Jeff is an Electrical Engineer with over 16 years of specialized experience in engineering, design and installation of generator back up and grid tied/stand-alone inverter standby/emergency systems. Jeff founded Denman’s Electrical Services, Inc. (D.E.S.) in 2012 when he saw the growing national demand for back-up power systems. Due to his diverse set of qualifications and training, he became a Platinum Kohler Dealer in 2014 for residential, commercial and large industrial generator systems in the southeast PA area. Under Jeff’s guidance, (D.E.S.) began as a local start-up generator installation and service company to a growing, trust-based organization that is proficient in the design and installation of large-scale industrial generator systems for demanding clients throughout the Mid-Atlantic Region.

Prior to the founding of his company, Jeff worked for years as an electrical engineer on numerous high-profile, multi-million dollar projects in the commercial/industrial and federal government sectors. Some of these clients were large pharmaceutical companies, municipal water/wastewater treatment facilities and sensitive military bases around the world.

Along with his certifications for industrial generator systems, Jeff holds a B.S. degree in Electromechanical Engineering Technology from the Pennsylvania State University.

Chris Dorman

Chris is a multi-talented business professional who has a diverse set of skills that transcends between construction, engineering, sales and finance in the residential, commercial/industrial and federal government sectors. Chris started early in the construction industry, then formally trained as an environmental engineer. For eleven years at global engineering consulting firm, Chris was a project manager and then client service manager where he sold and managed large-scale projects throughout the Mid-Atlantic area.

In 2019, Chris joined Denman’s Electrical Services to help support and grow the business in the residential, commercial and industrial marketplaces.

Chris holds a B.S. degree in Environmental Engineering from the University of Central Florida and an M.B.A. in Technology Management from Drexel University.

Hunter King

Hunter’s Engineering background along with his natural ability to diagnose and repair small to large scale gas and diesel engines have made him a valuable team member for Denman’s Electrical Services, Inc. He is also experienced with heavy equipment and machinery which has been instrumental for our larger industrial generator installations.

Hunter has a B.S. degree in Nuclear Engineering from the Pennsylvania State University.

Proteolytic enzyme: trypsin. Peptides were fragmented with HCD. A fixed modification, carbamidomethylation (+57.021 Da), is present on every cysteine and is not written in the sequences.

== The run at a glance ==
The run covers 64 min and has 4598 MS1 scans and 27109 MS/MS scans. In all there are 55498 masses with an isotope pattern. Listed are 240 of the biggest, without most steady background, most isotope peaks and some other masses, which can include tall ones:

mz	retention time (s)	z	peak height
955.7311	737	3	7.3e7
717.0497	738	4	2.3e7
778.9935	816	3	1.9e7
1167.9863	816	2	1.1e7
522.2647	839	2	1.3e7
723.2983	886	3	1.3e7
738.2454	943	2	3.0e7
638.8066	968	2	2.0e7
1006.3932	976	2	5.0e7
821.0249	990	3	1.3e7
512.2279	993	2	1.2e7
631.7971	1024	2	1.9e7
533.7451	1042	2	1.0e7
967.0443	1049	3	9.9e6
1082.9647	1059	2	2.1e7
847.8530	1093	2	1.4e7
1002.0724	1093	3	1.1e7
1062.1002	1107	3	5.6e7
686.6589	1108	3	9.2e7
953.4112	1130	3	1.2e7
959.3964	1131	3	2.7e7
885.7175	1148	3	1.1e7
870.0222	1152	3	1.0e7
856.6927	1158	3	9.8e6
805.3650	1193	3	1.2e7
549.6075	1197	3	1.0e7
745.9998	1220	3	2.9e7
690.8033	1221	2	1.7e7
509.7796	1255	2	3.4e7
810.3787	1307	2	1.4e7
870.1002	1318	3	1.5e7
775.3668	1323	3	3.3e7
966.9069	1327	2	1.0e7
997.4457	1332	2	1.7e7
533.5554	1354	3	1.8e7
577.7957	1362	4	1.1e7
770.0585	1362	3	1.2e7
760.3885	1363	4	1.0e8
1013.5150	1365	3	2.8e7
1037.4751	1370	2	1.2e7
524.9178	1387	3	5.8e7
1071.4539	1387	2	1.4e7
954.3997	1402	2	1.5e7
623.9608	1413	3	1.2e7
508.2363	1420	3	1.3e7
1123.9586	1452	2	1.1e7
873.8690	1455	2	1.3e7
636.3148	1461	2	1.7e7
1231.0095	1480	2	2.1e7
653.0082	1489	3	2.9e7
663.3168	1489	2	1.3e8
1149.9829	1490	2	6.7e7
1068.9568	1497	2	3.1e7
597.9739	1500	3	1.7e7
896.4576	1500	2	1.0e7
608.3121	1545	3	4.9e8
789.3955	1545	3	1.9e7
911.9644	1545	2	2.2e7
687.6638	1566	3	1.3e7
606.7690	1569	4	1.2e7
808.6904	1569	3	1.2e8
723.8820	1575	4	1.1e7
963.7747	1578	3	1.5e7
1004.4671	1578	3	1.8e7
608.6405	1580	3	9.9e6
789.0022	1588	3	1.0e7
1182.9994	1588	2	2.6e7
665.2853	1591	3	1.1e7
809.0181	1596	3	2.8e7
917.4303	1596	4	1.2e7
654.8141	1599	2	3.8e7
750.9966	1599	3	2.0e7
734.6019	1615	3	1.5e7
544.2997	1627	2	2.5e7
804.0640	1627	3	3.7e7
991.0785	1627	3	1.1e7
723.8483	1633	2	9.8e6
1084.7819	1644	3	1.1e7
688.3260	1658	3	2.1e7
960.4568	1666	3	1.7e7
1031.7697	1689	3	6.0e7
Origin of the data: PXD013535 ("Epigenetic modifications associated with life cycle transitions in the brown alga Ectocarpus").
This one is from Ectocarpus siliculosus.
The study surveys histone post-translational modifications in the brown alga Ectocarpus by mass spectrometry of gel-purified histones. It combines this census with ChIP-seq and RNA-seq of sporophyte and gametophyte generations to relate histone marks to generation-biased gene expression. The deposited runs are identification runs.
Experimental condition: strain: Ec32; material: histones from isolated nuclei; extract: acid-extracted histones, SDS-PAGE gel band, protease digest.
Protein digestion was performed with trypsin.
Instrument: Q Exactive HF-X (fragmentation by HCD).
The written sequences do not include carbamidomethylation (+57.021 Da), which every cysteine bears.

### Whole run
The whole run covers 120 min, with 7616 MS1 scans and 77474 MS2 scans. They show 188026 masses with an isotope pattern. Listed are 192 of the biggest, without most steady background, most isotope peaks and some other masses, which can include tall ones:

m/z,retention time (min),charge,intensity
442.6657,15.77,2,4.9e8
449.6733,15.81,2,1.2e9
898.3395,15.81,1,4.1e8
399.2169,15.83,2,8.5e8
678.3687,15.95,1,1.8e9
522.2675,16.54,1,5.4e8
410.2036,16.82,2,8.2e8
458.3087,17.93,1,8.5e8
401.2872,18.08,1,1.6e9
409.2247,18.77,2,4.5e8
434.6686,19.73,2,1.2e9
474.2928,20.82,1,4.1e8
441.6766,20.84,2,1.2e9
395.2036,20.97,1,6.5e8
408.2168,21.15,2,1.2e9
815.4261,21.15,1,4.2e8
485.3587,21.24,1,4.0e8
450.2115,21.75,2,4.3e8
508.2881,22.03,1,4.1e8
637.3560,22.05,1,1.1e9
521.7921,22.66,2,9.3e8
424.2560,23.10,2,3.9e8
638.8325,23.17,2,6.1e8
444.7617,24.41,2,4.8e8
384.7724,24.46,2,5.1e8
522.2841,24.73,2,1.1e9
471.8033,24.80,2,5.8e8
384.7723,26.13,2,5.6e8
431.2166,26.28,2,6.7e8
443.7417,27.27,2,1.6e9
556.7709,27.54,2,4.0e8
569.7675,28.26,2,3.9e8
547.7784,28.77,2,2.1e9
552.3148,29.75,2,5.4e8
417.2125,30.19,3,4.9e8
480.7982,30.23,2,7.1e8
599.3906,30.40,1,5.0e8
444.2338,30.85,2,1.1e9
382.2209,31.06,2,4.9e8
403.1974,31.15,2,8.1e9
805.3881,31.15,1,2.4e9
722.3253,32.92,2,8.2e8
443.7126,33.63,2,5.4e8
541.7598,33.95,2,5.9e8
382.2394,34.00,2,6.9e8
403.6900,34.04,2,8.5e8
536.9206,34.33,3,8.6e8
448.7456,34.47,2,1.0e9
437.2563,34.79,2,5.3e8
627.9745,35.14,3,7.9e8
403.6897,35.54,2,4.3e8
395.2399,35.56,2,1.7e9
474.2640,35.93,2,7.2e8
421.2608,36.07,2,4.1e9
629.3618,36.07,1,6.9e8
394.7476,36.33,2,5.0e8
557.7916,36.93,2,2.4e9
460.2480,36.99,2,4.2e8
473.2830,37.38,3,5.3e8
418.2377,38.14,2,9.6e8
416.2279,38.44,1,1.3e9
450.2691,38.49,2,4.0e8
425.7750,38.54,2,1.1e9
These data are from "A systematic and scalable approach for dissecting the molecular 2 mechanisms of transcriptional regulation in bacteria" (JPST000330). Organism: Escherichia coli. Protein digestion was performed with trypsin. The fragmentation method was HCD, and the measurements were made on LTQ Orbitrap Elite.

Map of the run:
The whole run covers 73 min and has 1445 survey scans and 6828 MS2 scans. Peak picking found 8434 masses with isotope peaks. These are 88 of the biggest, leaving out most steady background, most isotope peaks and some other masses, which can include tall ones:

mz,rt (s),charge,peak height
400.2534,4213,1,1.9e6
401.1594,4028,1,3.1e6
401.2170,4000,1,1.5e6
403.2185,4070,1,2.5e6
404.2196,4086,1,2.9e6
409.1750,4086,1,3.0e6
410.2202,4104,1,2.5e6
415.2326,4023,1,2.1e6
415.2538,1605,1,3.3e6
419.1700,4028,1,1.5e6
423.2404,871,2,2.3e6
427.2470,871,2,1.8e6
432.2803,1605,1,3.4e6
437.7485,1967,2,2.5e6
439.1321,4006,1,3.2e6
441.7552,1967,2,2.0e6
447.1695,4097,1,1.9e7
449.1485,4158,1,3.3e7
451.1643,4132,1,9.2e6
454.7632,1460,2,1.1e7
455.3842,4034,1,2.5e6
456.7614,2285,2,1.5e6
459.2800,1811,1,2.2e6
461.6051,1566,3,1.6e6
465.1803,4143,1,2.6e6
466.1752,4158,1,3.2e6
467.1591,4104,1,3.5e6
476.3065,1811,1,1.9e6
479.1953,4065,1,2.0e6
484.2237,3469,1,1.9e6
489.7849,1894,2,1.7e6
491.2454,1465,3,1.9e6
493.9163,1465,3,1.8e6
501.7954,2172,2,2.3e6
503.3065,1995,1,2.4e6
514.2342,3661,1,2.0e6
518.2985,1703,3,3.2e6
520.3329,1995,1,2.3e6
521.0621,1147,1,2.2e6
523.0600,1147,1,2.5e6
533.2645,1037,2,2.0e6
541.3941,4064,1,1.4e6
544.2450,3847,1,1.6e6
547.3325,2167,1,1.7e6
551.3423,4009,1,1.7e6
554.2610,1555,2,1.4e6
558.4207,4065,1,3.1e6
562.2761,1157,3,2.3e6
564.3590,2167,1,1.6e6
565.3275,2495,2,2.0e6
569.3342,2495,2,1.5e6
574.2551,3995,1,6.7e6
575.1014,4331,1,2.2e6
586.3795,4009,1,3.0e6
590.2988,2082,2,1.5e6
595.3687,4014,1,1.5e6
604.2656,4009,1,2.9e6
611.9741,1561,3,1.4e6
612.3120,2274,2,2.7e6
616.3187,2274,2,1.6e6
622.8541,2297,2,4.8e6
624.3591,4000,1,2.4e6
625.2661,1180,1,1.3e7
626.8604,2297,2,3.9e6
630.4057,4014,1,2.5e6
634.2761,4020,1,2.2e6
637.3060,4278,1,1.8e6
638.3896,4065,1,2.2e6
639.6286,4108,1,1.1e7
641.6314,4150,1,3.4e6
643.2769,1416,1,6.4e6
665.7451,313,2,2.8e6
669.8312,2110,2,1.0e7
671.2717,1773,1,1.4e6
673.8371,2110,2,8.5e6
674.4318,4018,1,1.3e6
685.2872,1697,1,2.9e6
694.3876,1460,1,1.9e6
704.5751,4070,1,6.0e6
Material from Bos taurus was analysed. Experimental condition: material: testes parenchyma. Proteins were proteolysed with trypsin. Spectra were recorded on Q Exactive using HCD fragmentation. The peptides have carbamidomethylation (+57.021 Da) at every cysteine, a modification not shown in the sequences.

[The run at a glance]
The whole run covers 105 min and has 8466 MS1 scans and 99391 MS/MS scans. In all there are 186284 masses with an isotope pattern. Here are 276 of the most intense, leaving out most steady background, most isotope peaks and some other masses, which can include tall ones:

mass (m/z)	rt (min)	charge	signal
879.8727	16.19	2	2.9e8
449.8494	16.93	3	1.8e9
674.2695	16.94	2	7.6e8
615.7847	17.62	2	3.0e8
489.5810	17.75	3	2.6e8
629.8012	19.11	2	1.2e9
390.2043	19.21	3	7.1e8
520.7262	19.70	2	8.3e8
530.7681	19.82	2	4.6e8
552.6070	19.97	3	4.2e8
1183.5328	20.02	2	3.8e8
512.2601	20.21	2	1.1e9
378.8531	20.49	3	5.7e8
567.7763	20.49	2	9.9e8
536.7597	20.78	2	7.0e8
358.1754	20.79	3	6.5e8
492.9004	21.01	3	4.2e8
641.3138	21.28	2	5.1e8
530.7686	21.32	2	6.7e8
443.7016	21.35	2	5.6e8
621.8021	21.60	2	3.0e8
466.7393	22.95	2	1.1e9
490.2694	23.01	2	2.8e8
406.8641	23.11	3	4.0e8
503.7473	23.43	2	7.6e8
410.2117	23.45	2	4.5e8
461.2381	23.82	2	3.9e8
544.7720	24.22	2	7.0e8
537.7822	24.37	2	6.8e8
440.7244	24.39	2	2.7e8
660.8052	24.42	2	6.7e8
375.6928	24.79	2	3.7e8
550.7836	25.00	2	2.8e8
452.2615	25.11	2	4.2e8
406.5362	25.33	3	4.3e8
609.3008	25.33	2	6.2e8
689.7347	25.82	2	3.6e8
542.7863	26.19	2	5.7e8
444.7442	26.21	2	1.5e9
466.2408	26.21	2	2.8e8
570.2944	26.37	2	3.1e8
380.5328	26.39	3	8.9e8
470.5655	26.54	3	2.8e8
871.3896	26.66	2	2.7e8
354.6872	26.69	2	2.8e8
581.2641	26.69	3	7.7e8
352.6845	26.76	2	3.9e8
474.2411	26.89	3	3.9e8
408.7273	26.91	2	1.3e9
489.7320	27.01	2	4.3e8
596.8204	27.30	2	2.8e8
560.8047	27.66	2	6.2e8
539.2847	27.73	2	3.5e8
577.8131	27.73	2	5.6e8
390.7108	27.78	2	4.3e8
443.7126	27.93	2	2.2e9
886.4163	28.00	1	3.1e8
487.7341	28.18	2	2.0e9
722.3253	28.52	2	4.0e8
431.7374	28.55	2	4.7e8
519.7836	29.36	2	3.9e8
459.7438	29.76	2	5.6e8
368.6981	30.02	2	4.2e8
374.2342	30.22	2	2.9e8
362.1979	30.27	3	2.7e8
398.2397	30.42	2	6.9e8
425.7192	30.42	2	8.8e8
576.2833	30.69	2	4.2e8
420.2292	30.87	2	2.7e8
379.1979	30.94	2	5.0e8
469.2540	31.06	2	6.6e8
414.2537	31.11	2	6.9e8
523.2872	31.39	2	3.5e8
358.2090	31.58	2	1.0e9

I live in Honolulu, Hawaii and we are prone to several types of natural disasters so I had questions on Kohler back up generators. I wrote a question that was quickly responded to. If I lived in an area serviced by this company I would definitely hire them. Thank you for caring about the customers and general public above profit.

Ji | Honolulu, Hawaii

Denman’s Electrical Services were very responsive to our inquiry for an electric generator back-up system. They were great to work with and provided information that proved complete and correct. Their installation was well done, very neatly and when they left they cleaned up as if they had never been there. After a year of operation, the system works very well, and they continue to be on top of our maintenance and promptly answer any questions we have had.

Pete | Chester Springs, PA

Great job on the generator transfer switch and battery back-up sump pump system that you installed at our house. Thank you!

Chris | Coatesville, PA

I wanted to drop you a quick note to praise one of your dealers. I know most people are quick to complain, but never take the time to send information when things are done right.

I started looking for a full house Generator early this year after a 7 day power outage. I researched a bunch of different generators and choose the Kohler 20KVA unit. I contacted a few of your dealers including your local platinum dealer and Denman's Electrical Services Inc. easily went to the top of the pack.

Jeff installed our Kohler 20KVA unit about 60 days ago, he did an amazing job. The installation was cleanly done, and delivered everything I was looking for. But the real story is in the amazing level of customer support Jeff gives to his customers. Just yesterday we had a 16 hour power outage, and I received a call form Jeff when our Internet connection went down and he could not see the generator on OnCue. He wanted to be sure everything was working correctly, or if he needed to come out and check the unit. That level of service in unheard of in any industry! This proved to me that I made the right decision to buy the best generator on the market from the best dealer.

All of you dealers should take lessons from Jeff Denman, if they did you would have the best dealer network in the country.

Gary | Wagontown, PA